When Staropramen decided to open a Belgian pub, expectations of authenticity weren’t exactly through the roof.
The restaurant sits behind the church, facing out onto the square at Namesti Miru. Interesting new restaurants have been springing up around this area non-stop in the past six months or so, including Vinohradsky Parlament next door, a casual, modern Czech pub which has the same chef and owners. Bruxx is owned by the people behind the Potrefena Husa concept pubs at Spořilov, Hybernská and Pardubice, as well as the Staropramen visitors’ centre. And it seems they feel much more comfortable serving up goulash and dumplings than moules marinières.
Bruxx has had incredibly mixed reviews since it opened, and I’m not about to break that trend. My two dinners at Bruxx were very different experiences. On the first visit, stuffed away in the furthest, darkest corner behind the staircase, among the prams and pushchairs, the atmosphere might’ve been non-existent but we enjoyed starters which I’d say were nothing short of spectacular.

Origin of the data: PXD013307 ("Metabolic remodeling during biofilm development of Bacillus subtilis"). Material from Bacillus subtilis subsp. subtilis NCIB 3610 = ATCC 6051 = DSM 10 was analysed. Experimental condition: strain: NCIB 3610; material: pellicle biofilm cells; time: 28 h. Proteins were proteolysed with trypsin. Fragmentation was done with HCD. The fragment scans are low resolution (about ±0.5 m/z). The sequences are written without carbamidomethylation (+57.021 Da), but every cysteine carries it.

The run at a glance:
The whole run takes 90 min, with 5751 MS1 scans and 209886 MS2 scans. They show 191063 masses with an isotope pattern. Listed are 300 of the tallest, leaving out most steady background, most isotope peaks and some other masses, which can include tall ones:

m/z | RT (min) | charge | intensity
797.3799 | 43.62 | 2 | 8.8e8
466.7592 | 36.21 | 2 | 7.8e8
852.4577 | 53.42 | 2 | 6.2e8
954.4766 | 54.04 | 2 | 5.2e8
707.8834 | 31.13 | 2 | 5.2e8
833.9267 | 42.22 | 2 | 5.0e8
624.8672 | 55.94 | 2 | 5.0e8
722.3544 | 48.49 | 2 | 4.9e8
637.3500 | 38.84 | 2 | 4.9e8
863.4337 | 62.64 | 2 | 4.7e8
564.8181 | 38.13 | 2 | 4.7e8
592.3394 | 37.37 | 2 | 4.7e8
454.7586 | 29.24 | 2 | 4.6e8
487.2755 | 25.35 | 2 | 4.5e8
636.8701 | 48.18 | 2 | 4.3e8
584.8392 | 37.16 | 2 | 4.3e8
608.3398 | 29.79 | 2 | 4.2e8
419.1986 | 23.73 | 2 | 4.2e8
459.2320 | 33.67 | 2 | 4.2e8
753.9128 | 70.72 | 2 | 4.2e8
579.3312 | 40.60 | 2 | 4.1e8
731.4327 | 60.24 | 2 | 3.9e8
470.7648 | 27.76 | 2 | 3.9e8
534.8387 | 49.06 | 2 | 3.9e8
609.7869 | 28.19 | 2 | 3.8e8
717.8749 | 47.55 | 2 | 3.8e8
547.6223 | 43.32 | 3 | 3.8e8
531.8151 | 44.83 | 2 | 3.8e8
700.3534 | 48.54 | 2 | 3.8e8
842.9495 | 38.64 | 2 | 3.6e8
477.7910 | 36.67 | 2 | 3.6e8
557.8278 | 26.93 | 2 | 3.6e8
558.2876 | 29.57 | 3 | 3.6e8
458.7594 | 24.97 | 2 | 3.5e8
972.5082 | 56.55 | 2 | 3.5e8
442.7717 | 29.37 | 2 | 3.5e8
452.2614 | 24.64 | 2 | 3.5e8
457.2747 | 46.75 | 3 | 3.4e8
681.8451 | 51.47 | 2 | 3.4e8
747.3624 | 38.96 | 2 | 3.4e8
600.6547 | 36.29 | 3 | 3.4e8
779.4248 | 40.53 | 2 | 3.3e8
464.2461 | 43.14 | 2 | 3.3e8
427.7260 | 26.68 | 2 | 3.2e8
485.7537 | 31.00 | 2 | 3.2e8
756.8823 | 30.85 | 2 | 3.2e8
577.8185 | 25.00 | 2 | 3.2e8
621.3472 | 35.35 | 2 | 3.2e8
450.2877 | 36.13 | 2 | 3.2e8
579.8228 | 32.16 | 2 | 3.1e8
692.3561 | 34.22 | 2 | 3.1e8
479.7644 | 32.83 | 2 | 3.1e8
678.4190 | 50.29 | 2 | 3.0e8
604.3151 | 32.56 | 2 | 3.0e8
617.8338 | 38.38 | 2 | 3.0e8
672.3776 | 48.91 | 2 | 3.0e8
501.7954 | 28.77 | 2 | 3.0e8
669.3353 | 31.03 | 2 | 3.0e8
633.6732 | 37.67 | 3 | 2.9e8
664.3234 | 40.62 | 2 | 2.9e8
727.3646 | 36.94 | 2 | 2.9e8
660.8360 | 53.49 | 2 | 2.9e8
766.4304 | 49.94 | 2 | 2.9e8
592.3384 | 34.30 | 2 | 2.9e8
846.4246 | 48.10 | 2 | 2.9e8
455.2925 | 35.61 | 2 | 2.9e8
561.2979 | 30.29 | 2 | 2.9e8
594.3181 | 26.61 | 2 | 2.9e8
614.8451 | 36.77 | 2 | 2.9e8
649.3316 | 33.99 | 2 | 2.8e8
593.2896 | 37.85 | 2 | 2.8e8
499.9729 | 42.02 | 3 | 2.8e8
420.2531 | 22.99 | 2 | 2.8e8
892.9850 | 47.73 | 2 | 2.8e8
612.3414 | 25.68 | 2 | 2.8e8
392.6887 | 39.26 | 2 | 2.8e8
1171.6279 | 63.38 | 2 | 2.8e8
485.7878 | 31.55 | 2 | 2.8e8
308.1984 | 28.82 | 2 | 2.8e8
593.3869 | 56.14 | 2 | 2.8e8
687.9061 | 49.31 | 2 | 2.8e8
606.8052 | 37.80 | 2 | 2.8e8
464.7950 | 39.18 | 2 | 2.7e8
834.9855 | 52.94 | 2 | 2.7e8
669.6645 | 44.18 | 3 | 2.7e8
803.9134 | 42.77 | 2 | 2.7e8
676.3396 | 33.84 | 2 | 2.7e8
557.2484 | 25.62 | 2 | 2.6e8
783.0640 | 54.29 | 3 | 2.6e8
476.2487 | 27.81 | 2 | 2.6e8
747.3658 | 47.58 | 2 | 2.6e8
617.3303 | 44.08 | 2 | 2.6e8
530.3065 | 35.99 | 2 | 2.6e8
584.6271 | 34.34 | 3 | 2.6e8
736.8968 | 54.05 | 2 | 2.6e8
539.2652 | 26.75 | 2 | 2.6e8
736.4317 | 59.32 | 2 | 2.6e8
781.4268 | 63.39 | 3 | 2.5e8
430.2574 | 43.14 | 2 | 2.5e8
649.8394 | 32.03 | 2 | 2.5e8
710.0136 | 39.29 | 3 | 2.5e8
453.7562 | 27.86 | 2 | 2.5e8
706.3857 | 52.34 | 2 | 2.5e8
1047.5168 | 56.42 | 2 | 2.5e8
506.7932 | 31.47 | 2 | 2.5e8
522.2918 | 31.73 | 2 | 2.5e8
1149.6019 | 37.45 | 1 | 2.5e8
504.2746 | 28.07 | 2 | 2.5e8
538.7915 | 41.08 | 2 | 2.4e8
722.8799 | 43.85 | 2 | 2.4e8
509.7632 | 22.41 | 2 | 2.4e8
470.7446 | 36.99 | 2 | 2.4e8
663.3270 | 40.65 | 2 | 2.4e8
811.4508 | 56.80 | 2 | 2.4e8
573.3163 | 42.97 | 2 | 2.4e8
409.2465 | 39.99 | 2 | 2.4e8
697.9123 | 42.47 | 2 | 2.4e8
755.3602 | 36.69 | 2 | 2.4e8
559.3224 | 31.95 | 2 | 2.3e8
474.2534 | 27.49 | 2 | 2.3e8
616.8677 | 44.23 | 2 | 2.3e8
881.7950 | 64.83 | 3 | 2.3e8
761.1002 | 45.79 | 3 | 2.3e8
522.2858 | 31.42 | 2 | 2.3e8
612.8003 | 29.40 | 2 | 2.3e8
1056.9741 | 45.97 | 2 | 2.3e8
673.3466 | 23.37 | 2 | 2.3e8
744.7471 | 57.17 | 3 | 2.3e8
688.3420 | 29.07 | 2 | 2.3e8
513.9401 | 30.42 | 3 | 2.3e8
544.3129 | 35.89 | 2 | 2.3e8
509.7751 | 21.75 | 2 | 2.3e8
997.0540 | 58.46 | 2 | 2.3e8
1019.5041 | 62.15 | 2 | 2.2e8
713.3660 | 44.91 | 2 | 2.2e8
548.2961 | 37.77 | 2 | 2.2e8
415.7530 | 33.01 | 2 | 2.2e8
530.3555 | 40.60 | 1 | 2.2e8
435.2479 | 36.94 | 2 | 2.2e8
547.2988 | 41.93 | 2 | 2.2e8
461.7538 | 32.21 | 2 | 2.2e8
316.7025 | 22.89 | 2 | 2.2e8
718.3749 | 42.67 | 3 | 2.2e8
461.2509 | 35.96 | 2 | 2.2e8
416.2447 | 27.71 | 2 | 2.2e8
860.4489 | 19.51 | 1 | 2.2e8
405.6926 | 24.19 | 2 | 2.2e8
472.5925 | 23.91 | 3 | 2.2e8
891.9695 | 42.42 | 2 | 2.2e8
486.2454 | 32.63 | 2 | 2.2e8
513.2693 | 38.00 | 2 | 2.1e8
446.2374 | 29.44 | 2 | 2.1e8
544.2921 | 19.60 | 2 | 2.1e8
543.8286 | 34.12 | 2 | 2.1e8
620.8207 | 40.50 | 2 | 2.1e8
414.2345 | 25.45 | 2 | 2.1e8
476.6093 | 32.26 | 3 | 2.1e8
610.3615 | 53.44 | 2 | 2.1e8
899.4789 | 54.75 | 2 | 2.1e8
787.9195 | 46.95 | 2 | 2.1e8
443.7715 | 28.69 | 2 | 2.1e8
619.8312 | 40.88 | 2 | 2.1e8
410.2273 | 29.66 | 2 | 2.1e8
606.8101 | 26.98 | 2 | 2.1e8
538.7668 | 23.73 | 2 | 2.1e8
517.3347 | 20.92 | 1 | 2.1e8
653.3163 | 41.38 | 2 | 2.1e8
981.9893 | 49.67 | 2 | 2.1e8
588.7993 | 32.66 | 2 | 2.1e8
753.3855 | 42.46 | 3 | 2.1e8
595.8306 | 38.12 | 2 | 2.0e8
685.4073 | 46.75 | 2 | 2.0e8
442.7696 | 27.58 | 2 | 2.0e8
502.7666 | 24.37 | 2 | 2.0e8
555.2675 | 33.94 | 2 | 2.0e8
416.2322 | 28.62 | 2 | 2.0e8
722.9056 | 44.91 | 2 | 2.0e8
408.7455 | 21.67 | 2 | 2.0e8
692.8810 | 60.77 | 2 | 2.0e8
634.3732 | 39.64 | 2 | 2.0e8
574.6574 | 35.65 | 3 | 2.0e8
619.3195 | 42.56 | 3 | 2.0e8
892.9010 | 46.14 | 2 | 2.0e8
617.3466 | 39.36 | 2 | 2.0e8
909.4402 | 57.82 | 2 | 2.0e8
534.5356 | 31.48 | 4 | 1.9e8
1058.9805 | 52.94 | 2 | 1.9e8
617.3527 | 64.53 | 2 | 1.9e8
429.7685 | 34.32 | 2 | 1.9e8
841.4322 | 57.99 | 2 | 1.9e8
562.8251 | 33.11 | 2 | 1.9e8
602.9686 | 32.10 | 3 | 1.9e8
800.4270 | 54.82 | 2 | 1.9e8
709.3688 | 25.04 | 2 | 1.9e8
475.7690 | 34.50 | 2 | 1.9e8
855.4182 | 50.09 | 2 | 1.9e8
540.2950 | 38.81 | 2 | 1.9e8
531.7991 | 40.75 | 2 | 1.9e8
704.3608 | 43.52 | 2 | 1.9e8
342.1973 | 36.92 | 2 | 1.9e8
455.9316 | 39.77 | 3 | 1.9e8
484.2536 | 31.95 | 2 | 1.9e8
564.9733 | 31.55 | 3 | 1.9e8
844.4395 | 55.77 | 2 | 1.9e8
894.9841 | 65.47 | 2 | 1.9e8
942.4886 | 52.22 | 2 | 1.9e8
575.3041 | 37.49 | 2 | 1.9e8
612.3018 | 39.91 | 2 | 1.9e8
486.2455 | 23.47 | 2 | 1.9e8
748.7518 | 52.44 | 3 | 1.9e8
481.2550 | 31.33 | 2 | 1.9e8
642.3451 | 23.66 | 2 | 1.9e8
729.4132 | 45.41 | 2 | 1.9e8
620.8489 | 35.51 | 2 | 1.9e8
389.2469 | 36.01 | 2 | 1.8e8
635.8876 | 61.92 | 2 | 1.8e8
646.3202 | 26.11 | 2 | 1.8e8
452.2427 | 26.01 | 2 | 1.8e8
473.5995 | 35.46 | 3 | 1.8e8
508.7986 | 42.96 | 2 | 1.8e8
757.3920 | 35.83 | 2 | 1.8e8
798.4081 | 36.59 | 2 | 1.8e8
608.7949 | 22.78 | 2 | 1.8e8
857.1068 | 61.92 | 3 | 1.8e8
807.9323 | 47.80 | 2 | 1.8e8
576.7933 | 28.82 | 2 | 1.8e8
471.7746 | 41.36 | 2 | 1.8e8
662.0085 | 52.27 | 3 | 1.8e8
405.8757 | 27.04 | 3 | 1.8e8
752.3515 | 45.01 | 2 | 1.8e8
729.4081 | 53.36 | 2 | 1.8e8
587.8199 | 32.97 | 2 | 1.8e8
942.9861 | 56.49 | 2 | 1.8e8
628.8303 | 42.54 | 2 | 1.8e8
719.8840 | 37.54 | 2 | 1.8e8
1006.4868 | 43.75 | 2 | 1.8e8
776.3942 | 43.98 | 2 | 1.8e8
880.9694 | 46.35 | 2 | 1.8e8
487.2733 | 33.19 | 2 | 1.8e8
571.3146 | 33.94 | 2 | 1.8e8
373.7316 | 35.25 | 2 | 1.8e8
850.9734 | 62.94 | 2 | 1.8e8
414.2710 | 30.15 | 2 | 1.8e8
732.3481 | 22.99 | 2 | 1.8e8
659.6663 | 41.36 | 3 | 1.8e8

The tiger prawns, huge and juicy, came in a sweet, tangy tomato and cream sauce. The serving was generous enough at 195kc, with six big prawns in the bowl, and more of that delicious, surprisingly garlicky sauce than could be accommodated by the square of light, slightly toasted bread in the centre. As I said, my expectations hadn’t been too high. I’d been half-expecting the two or three delicious yet tiny morsels sitting in a mere dribble of sauce, found in many restaurants around town for 150kc or so. Though this starter was meant for the table, I have to confess that one person may have had a bit more than her fair share – and was so busy doing so that she forgot to even so much as take a photo.